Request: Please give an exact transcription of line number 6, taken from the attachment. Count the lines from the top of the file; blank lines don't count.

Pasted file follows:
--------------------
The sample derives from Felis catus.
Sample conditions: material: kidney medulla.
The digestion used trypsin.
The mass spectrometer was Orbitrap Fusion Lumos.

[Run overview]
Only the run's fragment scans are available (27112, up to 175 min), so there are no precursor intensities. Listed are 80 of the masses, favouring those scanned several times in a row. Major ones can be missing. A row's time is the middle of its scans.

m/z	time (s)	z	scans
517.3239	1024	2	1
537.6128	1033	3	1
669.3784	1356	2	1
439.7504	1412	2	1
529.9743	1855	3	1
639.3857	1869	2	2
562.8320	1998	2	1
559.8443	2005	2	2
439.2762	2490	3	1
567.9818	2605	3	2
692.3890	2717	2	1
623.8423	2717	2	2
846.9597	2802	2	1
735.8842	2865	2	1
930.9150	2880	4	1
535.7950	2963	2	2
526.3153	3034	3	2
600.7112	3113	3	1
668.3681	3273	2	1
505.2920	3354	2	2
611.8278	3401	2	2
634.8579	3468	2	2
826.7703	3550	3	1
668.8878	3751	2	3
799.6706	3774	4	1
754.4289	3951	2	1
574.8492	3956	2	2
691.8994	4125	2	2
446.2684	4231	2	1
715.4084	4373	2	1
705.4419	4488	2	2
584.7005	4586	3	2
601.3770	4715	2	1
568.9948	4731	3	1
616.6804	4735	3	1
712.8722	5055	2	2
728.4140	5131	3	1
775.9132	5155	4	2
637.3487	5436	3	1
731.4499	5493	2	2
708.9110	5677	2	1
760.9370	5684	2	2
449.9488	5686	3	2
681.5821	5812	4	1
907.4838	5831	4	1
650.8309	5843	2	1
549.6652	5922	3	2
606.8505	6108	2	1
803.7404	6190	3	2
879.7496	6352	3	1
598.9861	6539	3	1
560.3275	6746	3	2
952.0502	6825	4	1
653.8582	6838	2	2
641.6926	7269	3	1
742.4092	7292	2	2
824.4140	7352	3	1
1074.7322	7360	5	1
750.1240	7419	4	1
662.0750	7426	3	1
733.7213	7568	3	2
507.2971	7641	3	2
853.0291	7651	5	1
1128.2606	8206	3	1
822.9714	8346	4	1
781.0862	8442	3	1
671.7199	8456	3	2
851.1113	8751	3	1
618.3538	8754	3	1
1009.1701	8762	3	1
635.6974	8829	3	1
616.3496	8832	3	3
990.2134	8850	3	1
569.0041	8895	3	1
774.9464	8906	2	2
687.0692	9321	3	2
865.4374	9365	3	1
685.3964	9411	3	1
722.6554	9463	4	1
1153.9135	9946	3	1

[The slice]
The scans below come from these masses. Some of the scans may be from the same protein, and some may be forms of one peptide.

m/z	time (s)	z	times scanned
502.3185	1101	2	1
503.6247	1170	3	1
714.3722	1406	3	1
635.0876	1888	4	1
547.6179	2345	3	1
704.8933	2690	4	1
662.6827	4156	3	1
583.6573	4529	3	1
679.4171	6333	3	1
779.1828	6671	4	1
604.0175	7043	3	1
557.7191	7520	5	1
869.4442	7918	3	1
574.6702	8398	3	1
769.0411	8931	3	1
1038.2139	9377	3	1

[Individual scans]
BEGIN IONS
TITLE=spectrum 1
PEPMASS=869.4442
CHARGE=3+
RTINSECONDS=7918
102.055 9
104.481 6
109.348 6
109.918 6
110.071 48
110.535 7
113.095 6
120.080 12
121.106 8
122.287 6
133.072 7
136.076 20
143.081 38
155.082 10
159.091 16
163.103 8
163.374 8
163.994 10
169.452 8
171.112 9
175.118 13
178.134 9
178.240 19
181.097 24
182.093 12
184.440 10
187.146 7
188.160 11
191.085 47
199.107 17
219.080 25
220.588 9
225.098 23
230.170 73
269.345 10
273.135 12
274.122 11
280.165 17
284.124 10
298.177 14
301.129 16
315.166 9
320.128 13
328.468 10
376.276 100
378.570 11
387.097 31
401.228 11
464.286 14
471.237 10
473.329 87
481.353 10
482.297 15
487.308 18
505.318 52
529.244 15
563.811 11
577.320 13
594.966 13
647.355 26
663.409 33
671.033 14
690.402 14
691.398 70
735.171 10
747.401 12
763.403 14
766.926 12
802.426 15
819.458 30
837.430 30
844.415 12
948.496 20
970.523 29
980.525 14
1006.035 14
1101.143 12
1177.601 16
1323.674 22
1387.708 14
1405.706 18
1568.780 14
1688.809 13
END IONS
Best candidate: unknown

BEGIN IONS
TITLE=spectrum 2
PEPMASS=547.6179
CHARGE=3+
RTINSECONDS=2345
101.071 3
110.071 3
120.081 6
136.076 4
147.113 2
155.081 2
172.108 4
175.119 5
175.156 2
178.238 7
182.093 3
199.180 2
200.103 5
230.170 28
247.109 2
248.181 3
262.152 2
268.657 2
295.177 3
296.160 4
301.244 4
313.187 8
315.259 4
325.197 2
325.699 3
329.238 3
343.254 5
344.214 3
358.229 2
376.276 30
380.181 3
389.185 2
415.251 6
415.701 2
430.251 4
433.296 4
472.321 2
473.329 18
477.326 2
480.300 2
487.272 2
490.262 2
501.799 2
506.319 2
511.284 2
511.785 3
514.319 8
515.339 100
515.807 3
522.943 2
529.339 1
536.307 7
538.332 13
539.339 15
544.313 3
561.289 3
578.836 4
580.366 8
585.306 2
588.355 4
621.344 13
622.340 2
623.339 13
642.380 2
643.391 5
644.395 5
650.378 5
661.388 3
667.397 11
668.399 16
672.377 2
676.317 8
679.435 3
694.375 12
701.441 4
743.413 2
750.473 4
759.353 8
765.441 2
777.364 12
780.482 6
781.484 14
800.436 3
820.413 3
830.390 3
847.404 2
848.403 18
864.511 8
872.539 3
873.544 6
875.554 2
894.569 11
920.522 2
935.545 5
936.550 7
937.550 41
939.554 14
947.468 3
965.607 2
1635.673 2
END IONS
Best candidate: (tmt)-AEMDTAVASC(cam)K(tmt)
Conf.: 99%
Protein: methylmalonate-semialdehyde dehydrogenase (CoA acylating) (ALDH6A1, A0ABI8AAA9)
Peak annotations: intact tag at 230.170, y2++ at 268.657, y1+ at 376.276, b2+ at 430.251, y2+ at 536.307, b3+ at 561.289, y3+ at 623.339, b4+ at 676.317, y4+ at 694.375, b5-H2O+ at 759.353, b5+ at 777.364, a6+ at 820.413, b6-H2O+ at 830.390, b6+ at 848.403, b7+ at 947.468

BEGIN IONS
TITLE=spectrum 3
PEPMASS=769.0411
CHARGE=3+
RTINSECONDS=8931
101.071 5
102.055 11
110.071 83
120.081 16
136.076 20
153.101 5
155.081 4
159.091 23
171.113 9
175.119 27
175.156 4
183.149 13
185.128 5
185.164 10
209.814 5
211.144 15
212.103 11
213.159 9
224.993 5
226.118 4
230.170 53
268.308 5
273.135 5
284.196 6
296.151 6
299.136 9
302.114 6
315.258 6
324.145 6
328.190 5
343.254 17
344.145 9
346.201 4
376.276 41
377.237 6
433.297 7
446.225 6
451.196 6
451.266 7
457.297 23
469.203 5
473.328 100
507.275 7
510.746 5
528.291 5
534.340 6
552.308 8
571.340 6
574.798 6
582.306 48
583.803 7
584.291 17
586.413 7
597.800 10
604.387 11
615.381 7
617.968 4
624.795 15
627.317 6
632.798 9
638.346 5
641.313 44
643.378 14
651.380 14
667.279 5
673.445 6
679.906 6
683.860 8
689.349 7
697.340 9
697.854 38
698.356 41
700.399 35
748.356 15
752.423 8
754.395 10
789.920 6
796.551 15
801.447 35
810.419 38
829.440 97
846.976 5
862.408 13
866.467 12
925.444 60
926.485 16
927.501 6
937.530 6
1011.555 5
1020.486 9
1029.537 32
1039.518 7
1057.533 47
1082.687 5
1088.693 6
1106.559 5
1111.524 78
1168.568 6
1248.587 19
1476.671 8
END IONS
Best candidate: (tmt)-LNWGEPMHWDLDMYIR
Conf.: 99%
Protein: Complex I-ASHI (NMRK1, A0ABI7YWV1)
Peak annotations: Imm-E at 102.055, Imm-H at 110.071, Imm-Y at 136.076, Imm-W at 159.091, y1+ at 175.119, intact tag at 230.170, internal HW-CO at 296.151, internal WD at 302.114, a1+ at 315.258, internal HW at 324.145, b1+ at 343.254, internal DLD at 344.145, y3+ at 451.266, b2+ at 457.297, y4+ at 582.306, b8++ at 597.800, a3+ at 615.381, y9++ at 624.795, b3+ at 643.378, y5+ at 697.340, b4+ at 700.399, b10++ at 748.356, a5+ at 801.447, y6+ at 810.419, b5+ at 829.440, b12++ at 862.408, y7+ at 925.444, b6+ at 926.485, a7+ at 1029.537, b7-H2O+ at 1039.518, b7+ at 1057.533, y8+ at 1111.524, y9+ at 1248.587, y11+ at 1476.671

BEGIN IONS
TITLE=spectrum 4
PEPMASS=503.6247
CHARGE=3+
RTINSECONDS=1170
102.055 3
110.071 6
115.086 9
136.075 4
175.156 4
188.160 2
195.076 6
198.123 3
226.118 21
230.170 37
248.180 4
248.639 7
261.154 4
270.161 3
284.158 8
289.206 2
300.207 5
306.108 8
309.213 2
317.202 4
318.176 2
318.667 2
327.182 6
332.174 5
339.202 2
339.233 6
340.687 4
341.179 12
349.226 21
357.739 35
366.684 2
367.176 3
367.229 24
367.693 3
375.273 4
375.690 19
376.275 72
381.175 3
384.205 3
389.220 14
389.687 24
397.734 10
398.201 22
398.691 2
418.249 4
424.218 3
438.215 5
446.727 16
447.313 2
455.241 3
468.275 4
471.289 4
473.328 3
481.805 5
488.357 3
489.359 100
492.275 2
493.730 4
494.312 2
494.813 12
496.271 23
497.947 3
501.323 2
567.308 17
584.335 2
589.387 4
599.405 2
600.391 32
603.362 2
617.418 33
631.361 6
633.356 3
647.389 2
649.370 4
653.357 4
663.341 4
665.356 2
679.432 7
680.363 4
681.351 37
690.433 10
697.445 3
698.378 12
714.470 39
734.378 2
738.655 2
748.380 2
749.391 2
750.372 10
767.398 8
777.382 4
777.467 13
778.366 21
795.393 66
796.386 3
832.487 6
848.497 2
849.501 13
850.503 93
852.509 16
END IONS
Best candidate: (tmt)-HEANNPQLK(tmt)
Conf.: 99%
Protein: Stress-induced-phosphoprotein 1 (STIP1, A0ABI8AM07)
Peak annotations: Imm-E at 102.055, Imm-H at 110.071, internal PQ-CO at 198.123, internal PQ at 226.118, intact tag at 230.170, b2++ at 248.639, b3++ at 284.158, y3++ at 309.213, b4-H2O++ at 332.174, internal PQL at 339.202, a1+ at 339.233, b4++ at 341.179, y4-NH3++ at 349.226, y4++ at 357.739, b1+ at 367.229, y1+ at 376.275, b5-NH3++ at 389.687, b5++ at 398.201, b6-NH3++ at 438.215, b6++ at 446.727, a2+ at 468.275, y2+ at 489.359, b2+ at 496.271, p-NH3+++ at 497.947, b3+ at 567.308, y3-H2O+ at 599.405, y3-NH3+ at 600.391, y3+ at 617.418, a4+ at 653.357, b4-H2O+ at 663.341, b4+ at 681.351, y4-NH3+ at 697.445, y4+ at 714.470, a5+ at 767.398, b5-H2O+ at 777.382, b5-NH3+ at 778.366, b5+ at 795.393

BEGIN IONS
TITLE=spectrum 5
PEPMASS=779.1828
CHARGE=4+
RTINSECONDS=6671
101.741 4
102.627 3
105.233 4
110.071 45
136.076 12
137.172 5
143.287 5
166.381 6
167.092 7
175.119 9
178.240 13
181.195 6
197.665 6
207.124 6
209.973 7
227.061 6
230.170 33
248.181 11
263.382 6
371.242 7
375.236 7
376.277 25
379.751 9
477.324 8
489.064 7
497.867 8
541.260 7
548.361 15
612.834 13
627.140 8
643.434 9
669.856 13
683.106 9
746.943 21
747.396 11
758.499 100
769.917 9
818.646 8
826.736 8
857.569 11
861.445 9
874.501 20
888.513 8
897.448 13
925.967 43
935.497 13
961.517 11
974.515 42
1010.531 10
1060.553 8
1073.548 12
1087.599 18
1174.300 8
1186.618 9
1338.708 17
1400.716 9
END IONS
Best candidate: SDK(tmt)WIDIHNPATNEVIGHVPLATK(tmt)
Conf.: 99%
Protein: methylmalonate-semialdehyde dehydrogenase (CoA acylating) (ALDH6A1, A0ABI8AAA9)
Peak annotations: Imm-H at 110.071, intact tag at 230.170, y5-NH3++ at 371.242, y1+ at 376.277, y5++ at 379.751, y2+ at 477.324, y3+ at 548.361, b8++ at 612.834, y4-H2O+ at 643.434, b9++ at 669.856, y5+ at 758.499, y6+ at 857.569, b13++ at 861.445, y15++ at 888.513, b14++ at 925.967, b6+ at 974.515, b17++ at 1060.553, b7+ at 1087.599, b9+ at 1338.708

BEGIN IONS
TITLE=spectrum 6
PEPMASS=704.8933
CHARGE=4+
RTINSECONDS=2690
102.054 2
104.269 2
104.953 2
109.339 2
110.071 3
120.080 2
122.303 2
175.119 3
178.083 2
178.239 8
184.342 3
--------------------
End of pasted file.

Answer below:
Only the run's fragment scans are available (27112, up to 175 min), so there are no precursor intensities. Listed are 80 of the masses, favouring those scanned several times in a row. Major ones can be missing. A row's time is the middle of its scans.